By Jonathan Strickland & Nathan Chandler

Electronic books have been out for years, though none of them met with much success -- until the Amazon Kindle. What's so special about this little device?

By Jonathan Strickland & Bernadette Johnson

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Less than 100 miles from Las Vegas, is the most famous secret military installation on the planet: Area 51. For decades, the U.S. government refused to acknowledge it existed. But now, the secret is out.

By Jonathan Strickland & Patrick J. Kiger

A social networking site originally created for Harvard students, Facebook is now open for anyone to join -- and it currently has 750 million active users. What features have made it such a big success?

By Jonathan Strickland

Since Google launched as a privately held company on Sept. 4, 1998, it's evolved from a two-man enterprise into a multibillion-dollar corporation. How did a Ph.D. project become one of the most influential companies in the world?

By Jonathan Strickland & John Donovan

A new global report says 1 million species are at risk of extinction — the greatest number in human history.

By Jonathan Strickland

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To what extent is U.S. intelligence able to conduct surveillance on the internet activity and electronic communications of U.S. citizens?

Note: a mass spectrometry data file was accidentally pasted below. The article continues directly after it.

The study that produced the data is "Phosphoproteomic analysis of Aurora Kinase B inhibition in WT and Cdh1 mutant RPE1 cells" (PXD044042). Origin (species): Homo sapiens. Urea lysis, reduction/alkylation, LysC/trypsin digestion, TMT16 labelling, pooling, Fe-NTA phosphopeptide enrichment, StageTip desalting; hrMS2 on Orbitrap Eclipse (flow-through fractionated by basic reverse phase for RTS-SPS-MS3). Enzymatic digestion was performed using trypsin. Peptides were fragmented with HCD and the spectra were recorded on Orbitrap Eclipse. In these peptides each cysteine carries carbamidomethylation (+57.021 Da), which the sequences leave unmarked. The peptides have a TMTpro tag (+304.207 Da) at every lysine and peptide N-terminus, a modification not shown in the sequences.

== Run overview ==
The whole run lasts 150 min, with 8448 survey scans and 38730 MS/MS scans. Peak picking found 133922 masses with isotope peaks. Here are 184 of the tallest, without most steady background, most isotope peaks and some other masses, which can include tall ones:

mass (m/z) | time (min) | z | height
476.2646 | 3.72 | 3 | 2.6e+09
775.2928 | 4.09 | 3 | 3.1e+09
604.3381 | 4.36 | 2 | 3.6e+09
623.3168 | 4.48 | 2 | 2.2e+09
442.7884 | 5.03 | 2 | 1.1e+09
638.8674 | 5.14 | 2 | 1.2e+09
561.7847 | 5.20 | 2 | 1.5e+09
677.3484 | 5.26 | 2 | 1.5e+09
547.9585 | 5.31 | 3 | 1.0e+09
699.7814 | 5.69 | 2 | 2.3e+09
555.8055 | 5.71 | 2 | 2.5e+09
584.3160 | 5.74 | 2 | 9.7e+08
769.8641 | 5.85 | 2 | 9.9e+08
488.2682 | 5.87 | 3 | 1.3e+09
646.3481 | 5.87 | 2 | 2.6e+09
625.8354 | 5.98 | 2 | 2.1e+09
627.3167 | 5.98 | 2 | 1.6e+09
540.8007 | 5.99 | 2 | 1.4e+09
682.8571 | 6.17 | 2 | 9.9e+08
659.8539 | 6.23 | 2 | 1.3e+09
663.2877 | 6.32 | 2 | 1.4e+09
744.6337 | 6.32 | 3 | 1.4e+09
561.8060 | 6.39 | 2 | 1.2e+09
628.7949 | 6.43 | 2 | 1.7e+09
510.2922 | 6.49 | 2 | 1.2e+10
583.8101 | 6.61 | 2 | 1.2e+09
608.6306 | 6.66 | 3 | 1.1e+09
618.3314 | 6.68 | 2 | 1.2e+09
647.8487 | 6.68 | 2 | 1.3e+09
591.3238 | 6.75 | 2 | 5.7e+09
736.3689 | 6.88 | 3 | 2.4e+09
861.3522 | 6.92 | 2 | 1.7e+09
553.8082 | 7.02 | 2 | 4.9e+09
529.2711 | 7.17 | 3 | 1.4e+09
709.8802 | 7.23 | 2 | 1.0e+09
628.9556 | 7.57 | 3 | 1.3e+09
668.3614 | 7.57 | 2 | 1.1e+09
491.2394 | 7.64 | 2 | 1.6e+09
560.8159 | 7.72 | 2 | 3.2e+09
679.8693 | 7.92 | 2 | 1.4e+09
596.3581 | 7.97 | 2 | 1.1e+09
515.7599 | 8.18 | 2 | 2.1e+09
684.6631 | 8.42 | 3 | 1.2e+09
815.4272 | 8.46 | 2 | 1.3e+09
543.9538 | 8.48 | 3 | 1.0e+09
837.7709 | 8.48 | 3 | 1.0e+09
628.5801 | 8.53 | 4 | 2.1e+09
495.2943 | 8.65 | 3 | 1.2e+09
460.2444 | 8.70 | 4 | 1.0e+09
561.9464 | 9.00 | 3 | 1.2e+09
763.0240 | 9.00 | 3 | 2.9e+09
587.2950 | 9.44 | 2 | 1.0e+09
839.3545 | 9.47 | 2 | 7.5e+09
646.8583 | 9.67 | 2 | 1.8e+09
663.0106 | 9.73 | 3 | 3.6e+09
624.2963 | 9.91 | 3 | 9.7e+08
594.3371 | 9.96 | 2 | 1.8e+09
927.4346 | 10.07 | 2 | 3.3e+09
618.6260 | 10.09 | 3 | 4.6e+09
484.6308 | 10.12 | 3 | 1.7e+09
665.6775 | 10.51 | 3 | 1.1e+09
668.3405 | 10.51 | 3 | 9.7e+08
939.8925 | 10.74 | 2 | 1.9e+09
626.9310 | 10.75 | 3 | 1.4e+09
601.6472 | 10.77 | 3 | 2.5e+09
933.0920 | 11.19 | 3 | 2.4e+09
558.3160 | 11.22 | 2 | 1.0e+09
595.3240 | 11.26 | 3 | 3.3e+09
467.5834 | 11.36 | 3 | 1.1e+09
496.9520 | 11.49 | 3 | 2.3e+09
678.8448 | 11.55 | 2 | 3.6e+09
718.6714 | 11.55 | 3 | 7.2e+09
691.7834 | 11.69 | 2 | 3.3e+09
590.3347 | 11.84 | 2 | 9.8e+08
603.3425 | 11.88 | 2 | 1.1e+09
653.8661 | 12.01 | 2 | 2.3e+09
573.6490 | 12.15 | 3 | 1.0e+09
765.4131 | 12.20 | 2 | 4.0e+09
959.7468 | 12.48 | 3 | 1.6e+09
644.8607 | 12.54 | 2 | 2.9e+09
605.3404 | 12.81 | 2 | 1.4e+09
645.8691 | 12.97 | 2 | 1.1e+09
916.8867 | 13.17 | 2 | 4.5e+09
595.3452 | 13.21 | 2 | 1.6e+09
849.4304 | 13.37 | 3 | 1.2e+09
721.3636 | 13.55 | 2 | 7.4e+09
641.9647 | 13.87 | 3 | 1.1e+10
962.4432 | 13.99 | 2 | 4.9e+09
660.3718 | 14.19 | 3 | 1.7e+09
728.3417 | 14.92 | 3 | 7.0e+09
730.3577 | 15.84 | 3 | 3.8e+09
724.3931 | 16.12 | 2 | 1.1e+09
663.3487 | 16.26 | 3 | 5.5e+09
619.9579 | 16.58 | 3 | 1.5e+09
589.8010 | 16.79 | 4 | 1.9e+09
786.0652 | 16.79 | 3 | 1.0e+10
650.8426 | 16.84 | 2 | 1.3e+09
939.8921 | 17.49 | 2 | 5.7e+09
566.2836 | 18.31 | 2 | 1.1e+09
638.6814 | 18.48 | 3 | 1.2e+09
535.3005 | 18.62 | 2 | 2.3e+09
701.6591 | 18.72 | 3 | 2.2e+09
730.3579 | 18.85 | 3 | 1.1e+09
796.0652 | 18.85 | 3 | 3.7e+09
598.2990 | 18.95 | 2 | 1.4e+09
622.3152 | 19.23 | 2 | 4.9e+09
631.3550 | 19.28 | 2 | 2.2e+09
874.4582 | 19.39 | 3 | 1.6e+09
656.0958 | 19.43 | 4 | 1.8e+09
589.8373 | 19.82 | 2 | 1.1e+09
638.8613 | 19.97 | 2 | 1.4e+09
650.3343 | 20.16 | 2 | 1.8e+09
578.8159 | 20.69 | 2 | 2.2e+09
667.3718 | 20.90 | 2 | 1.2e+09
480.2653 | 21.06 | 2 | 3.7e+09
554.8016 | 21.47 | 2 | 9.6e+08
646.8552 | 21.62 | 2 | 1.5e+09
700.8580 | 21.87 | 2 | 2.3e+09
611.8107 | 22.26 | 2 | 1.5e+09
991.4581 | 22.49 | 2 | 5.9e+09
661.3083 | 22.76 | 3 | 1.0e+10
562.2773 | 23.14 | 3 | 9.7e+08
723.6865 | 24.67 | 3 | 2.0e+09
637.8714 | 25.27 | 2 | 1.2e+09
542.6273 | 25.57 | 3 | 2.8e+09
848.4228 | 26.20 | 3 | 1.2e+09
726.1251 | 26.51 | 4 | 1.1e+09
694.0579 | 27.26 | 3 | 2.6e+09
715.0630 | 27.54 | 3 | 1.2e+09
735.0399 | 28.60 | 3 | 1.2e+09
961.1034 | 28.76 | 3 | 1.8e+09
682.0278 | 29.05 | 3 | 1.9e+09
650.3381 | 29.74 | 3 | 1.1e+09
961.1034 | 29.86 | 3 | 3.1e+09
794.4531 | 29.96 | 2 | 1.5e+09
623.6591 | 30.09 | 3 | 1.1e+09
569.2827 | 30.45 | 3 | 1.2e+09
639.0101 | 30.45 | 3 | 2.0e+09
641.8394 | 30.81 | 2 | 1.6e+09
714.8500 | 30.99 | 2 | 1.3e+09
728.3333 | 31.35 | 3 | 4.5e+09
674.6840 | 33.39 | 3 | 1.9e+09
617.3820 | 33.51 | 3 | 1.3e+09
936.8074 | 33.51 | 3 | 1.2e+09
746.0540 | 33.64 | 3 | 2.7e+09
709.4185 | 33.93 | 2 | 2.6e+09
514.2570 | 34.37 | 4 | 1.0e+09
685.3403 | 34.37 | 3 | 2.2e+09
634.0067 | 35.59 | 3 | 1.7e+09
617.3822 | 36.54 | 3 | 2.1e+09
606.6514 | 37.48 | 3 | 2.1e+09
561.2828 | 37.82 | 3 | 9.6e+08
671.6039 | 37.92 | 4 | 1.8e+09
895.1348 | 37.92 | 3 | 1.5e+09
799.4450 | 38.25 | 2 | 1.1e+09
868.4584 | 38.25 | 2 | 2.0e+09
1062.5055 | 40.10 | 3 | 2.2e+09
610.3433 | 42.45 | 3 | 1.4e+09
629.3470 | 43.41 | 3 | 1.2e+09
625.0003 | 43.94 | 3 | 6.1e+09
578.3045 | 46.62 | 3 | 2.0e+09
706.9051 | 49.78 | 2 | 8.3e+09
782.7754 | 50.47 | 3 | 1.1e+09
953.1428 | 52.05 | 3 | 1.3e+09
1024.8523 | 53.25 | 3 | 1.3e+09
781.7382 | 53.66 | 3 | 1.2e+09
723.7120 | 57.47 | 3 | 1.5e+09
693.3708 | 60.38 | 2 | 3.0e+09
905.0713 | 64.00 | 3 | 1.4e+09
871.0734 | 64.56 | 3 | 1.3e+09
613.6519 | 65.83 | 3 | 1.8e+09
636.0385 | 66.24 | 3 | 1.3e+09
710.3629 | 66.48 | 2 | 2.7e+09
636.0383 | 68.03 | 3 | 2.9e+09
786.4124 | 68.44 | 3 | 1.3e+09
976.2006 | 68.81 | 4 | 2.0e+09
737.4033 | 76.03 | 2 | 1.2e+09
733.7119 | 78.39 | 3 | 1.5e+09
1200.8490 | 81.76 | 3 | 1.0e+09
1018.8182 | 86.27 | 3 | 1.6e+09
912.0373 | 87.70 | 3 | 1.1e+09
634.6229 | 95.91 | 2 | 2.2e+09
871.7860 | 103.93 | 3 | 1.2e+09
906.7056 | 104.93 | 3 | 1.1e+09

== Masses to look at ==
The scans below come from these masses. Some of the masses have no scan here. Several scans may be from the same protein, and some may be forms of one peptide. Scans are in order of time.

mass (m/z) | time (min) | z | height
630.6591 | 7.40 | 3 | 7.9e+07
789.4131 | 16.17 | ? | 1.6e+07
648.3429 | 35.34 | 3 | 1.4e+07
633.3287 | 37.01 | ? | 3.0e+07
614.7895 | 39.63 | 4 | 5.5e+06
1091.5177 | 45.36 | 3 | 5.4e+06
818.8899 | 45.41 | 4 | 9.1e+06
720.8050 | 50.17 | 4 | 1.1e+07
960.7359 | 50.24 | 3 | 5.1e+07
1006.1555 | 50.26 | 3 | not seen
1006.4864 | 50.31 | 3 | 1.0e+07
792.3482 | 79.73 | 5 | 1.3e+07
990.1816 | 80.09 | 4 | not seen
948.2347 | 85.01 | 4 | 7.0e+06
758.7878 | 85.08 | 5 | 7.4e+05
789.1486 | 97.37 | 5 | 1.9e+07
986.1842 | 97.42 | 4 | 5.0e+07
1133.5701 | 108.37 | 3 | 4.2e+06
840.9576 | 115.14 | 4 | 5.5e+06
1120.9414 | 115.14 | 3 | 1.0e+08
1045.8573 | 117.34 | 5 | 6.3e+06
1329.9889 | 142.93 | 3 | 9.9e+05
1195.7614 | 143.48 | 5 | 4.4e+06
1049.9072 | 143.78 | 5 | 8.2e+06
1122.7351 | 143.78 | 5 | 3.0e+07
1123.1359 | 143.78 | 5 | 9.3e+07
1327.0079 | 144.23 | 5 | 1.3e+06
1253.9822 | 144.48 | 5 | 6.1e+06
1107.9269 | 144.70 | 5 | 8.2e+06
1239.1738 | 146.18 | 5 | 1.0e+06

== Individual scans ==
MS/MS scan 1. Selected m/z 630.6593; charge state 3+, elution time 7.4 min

By Jonathan Strickland & Patrick J. Kiger

The idea behind net neutrality is for people to be able to access the same websites and services equally. Does that no longer hold true for U.S. residents?

By Jonathan Strickland & Kathryn Whitbourne

The U.S. and U.K. issued a joint alert warning that Russian hackers have been targeting devices that help us connect to the internet. Is your digital information at risk?

By Jonathan Strickland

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Does this mean that a website actually is responsible for the content created by that site's users?

By Jonathan Strickland

Forget about being anonymous when you shop. In the new Amazon Go store, every single thing you buy is linked directly to you.

By Jonathan Strickland